Democrats won't reveal secret plans for State Pier expansion

The Connecticut Port Authority submitted one of the two letters of interest in the Crystal Avenue property near State Pier in New London that were received after the city put out an official request to find buyers interested in the property, the site of vacant low-income housing towers.

This letter was submitted in secrecy, apparently the latest development in back-room talks between the city and the port authority, which is controlled by a wide swath of the state's Democratic establishment.

You can almost see the smoke pouring out from under the door.

I only finally confirmed Wednesday that the authority submitted a letter of interest in Crystal Avenue because I caught Joseph Salvatore, port authority program manager, answering the phone, and he admitted the letter was sent.

By Thursday afternoon, after I made at least a dozen calls asking about the letter, a public relations agency hired by the authority released a one-paragraph statement that confirmed that the letter was sent but contained no details of its content.

Salvatore wouldn't provide a copy or talk about it Wednesday and referred me to the authority's lawyer, Glenn Santoro of Robinson + Cole, who did not return phone calls. The authority's executive director, Evan Matthews, was out of town, Salvatore said Wednesday, and not available.

But by Thursday afternoon, a response — signed by Matthews — to a Freedom of Information Act request for the letter and other communications about Crystal Avenue landed in my email inbox minutes before the one paragraph from the professional publicist.

Matthews denied the FOI request, saying the agency is protecting trade secrets and property evaluations.

Scott Bates, chairman of the port authority board, deputy secretary of state and the Democratic Town Committee chairman in Stonington, also did not return phone calls. One message was taken by someone in Bates' office Wednesday who said Bates was on another line and would call back. He didn't.

New London Mayor Passero would not release either of the two letters of interest in Crystal Avenue, citing an FOI exemption for bids and requests for proposals submissions, even though it is not clear this was an RFP process. The exemption also gives the mayor the discretion to release the submissions if he deems that it is in the public's best interest. Apparently, he doesn't.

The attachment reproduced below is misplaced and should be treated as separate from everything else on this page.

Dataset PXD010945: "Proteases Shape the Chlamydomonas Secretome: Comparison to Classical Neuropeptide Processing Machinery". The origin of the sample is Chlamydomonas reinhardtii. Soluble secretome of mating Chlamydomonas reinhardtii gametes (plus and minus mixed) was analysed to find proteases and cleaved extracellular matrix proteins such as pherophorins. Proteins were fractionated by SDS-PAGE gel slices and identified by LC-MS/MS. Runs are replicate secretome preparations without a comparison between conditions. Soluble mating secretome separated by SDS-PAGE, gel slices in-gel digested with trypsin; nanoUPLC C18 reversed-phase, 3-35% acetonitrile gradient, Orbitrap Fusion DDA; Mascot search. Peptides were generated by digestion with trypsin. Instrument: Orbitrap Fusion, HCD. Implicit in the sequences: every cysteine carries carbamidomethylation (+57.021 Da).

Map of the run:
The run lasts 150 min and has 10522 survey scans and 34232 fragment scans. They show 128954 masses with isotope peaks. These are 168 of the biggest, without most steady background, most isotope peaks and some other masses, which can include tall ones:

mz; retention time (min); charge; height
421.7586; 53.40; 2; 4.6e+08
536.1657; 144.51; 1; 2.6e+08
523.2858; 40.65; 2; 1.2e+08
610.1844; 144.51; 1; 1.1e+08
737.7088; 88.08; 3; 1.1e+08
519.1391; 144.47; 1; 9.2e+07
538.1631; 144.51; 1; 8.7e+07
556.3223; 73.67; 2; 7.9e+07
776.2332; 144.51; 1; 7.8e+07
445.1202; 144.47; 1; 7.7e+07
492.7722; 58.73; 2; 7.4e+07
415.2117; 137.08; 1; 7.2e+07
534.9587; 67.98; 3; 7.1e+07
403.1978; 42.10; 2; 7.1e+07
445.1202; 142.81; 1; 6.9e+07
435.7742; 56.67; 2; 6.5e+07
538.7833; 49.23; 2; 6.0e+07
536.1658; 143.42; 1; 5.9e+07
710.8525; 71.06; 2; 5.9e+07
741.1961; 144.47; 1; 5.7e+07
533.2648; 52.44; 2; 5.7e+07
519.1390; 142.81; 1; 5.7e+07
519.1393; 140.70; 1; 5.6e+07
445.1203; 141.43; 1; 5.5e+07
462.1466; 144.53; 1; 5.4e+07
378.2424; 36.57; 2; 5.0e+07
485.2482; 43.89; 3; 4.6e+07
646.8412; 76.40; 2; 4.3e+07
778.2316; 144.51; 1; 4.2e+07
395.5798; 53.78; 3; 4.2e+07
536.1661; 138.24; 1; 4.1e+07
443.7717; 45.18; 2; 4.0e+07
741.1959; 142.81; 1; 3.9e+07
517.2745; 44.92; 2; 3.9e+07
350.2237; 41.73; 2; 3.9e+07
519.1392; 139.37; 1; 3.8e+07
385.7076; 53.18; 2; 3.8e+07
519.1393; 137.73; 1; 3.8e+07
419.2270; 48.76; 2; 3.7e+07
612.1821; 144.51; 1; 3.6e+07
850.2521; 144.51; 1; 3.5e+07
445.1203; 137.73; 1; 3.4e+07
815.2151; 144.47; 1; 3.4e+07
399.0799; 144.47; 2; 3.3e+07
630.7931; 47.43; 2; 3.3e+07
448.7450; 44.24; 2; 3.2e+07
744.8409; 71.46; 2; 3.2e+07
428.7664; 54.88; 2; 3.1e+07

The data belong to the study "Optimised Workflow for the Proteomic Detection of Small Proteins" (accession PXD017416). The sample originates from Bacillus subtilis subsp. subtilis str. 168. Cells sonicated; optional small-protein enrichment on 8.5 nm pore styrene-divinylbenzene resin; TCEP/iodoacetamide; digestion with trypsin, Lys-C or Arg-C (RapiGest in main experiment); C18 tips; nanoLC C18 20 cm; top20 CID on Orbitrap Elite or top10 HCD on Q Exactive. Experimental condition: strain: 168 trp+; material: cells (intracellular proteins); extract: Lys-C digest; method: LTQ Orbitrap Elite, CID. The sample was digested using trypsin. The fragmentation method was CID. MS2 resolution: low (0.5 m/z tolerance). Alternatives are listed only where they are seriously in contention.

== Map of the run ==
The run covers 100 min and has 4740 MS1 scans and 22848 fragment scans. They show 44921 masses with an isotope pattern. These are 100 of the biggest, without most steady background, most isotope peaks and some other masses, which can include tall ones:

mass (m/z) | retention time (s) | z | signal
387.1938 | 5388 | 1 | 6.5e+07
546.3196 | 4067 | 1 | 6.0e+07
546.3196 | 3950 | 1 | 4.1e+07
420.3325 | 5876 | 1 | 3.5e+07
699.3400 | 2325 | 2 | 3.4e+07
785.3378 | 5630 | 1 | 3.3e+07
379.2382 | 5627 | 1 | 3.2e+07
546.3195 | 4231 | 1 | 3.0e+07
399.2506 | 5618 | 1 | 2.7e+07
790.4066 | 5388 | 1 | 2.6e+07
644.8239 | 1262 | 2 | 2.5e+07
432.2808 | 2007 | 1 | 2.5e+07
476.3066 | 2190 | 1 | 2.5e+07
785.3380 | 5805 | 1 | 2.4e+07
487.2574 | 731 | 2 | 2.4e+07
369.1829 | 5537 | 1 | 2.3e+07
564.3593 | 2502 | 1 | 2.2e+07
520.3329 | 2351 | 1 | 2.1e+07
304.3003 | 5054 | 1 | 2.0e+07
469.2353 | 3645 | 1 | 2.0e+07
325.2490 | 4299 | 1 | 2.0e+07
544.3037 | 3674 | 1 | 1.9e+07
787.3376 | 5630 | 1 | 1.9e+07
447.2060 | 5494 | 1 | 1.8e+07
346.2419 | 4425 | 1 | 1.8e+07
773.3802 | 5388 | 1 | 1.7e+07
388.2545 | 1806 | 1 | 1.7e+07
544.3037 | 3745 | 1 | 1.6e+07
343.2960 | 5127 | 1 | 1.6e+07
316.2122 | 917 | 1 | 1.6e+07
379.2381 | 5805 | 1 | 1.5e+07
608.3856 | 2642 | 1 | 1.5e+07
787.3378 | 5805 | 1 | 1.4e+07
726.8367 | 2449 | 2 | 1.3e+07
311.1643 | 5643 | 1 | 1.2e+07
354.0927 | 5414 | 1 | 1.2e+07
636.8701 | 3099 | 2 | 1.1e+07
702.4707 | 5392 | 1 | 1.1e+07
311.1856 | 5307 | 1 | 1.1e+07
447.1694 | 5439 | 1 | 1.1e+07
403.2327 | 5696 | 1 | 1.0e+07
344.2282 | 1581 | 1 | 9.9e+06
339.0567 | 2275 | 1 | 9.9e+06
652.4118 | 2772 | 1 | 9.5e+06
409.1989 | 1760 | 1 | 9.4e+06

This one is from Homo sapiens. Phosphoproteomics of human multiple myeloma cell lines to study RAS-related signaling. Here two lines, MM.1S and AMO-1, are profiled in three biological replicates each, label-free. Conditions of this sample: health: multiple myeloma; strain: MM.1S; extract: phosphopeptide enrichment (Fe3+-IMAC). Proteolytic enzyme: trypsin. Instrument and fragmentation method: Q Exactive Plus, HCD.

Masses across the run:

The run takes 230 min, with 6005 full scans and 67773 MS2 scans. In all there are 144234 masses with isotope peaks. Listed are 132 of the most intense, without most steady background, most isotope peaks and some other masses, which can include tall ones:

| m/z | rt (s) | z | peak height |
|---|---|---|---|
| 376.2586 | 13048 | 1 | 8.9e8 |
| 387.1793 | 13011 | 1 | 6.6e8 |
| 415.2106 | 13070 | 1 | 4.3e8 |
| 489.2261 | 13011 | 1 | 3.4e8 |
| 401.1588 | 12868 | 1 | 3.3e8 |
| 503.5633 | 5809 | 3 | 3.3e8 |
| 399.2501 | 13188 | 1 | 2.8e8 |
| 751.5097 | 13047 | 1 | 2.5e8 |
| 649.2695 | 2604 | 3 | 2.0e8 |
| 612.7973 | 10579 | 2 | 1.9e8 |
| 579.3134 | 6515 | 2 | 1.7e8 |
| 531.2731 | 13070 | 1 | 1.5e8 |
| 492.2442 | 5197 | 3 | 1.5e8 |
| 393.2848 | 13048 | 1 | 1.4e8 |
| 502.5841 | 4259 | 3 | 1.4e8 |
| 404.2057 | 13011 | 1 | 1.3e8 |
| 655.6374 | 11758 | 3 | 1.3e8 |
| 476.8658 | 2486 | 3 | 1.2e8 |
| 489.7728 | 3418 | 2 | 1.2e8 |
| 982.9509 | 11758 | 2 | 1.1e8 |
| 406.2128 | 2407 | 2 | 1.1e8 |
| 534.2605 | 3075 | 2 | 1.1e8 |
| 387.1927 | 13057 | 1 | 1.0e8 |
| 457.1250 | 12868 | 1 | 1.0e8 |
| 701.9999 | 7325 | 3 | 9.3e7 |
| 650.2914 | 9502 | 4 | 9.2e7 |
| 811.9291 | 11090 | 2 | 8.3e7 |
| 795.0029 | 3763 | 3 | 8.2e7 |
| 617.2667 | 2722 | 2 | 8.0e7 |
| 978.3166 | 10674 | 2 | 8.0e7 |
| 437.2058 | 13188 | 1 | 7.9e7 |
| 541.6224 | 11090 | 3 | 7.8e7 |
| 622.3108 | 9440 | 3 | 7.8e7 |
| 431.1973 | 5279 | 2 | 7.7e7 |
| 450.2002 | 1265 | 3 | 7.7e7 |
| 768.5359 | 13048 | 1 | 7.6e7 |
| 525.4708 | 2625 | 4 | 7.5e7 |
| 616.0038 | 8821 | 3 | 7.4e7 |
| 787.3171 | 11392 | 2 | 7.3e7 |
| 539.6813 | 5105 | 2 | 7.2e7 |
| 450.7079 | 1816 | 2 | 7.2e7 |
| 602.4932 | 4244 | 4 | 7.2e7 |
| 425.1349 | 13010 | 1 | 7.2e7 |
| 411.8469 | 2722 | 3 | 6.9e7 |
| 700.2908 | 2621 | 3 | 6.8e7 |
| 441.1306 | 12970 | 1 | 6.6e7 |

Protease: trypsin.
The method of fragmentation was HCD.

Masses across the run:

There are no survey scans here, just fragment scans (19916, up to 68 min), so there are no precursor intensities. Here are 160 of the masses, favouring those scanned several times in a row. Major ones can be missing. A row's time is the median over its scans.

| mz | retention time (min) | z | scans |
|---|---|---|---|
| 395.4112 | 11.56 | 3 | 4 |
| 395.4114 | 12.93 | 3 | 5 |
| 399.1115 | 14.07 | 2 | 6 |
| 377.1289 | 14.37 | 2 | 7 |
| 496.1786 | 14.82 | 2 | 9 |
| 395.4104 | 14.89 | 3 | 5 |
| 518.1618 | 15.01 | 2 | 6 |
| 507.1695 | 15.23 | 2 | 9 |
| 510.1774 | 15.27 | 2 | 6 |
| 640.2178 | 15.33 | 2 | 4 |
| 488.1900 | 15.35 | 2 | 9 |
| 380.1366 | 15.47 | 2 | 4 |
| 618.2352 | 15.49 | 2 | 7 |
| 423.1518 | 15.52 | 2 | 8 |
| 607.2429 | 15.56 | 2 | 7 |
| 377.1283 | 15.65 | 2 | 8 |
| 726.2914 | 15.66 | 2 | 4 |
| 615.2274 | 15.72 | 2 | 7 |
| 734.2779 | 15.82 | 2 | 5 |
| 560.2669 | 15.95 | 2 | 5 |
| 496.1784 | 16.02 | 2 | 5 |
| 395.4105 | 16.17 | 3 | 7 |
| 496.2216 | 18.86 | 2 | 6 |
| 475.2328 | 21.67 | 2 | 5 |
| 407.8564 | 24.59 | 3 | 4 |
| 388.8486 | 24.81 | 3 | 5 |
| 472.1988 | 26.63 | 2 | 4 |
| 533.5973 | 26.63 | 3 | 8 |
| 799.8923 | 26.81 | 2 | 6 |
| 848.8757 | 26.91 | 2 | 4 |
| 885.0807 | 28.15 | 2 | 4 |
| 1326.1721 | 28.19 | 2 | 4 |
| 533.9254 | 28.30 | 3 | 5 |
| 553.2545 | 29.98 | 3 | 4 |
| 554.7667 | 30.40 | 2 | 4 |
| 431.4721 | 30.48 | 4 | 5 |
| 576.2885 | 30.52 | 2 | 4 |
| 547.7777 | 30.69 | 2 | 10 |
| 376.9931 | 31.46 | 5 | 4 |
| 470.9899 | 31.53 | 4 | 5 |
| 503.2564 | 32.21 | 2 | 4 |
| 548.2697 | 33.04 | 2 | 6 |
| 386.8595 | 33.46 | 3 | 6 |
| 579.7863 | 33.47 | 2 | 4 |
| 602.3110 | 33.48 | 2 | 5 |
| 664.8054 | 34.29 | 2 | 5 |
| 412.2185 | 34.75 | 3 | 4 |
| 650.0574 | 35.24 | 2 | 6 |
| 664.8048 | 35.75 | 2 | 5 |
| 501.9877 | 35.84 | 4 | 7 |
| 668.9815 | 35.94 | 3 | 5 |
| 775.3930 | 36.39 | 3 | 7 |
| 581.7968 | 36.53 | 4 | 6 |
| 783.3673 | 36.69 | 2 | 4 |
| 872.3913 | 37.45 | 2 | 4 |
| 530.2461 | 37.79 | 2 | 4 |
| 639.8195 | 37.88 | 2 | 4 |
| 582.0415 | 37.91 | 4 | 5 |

In light of refusals for days by the mayor and port authority to even acknowledge the submission of a letter of interest, I put out calls to many of the powerful Democrats who populate the authority's board of directors.

I thought at least one of them might be willing to talk about the bold gambit by the state to take over 12 acres of land in a little city short on taxable property. I got no answers back from messages left for Catherine Smith, commissioner of the state Department of Economic and Community Development; Nancy DiNardo, vice chair of the Democratic State Party; Jim Redeker, commissioner of the state Department of Transportation, or Denise Nappier, state treasurer.

A spokesman for Nappier did tell me the treasurer is on a lot of boards and only participates on the port authority board through a delegate. That seems to make a lie out of the elaborate entry for her as a full board member on the authority's website.

In all of my searching for answers about the state's designs on Crystal Avenue I was most disappointed in a conversation with state Rep. Chris Soto of New London. He confirmed the port authority's interest in Crystal Avenue and expressed a concern about losing the city tax base if the state were to purchase it and make only payments in lieu of taxes, dimes on the tax dollar.

But Soto refused to suggest he would use his representation of the people of New London to insist on some transparency by the port authority, a state-funded entity, about its plans for expanding State Pier further into the city, an ambition Soto clearly is familiar with.

It may be that increasing the footprint of State Pier is an important strategic move to improve the state's port opportunities. And there may be ways to accomplish that without harming New London, with a generous lease perhaps or subsidies for the city to compensate for its participation.

What's sorely lacking here is some leadership to enunciate the goals, to lay out an outline of why this additional 12 acres is needed and what that will accomplish for the city and state. Own it and explain it, at least in broad terms, if not the nitty-gritty details of deal making.

Answer some phone calls from the media and explain your work on the public's business and stop hiding behind one-paragraph statements from paid public relations professionals and claims of trade secrets. At least crack the door and let in a little fresh air.

This is the opinion of David Collins.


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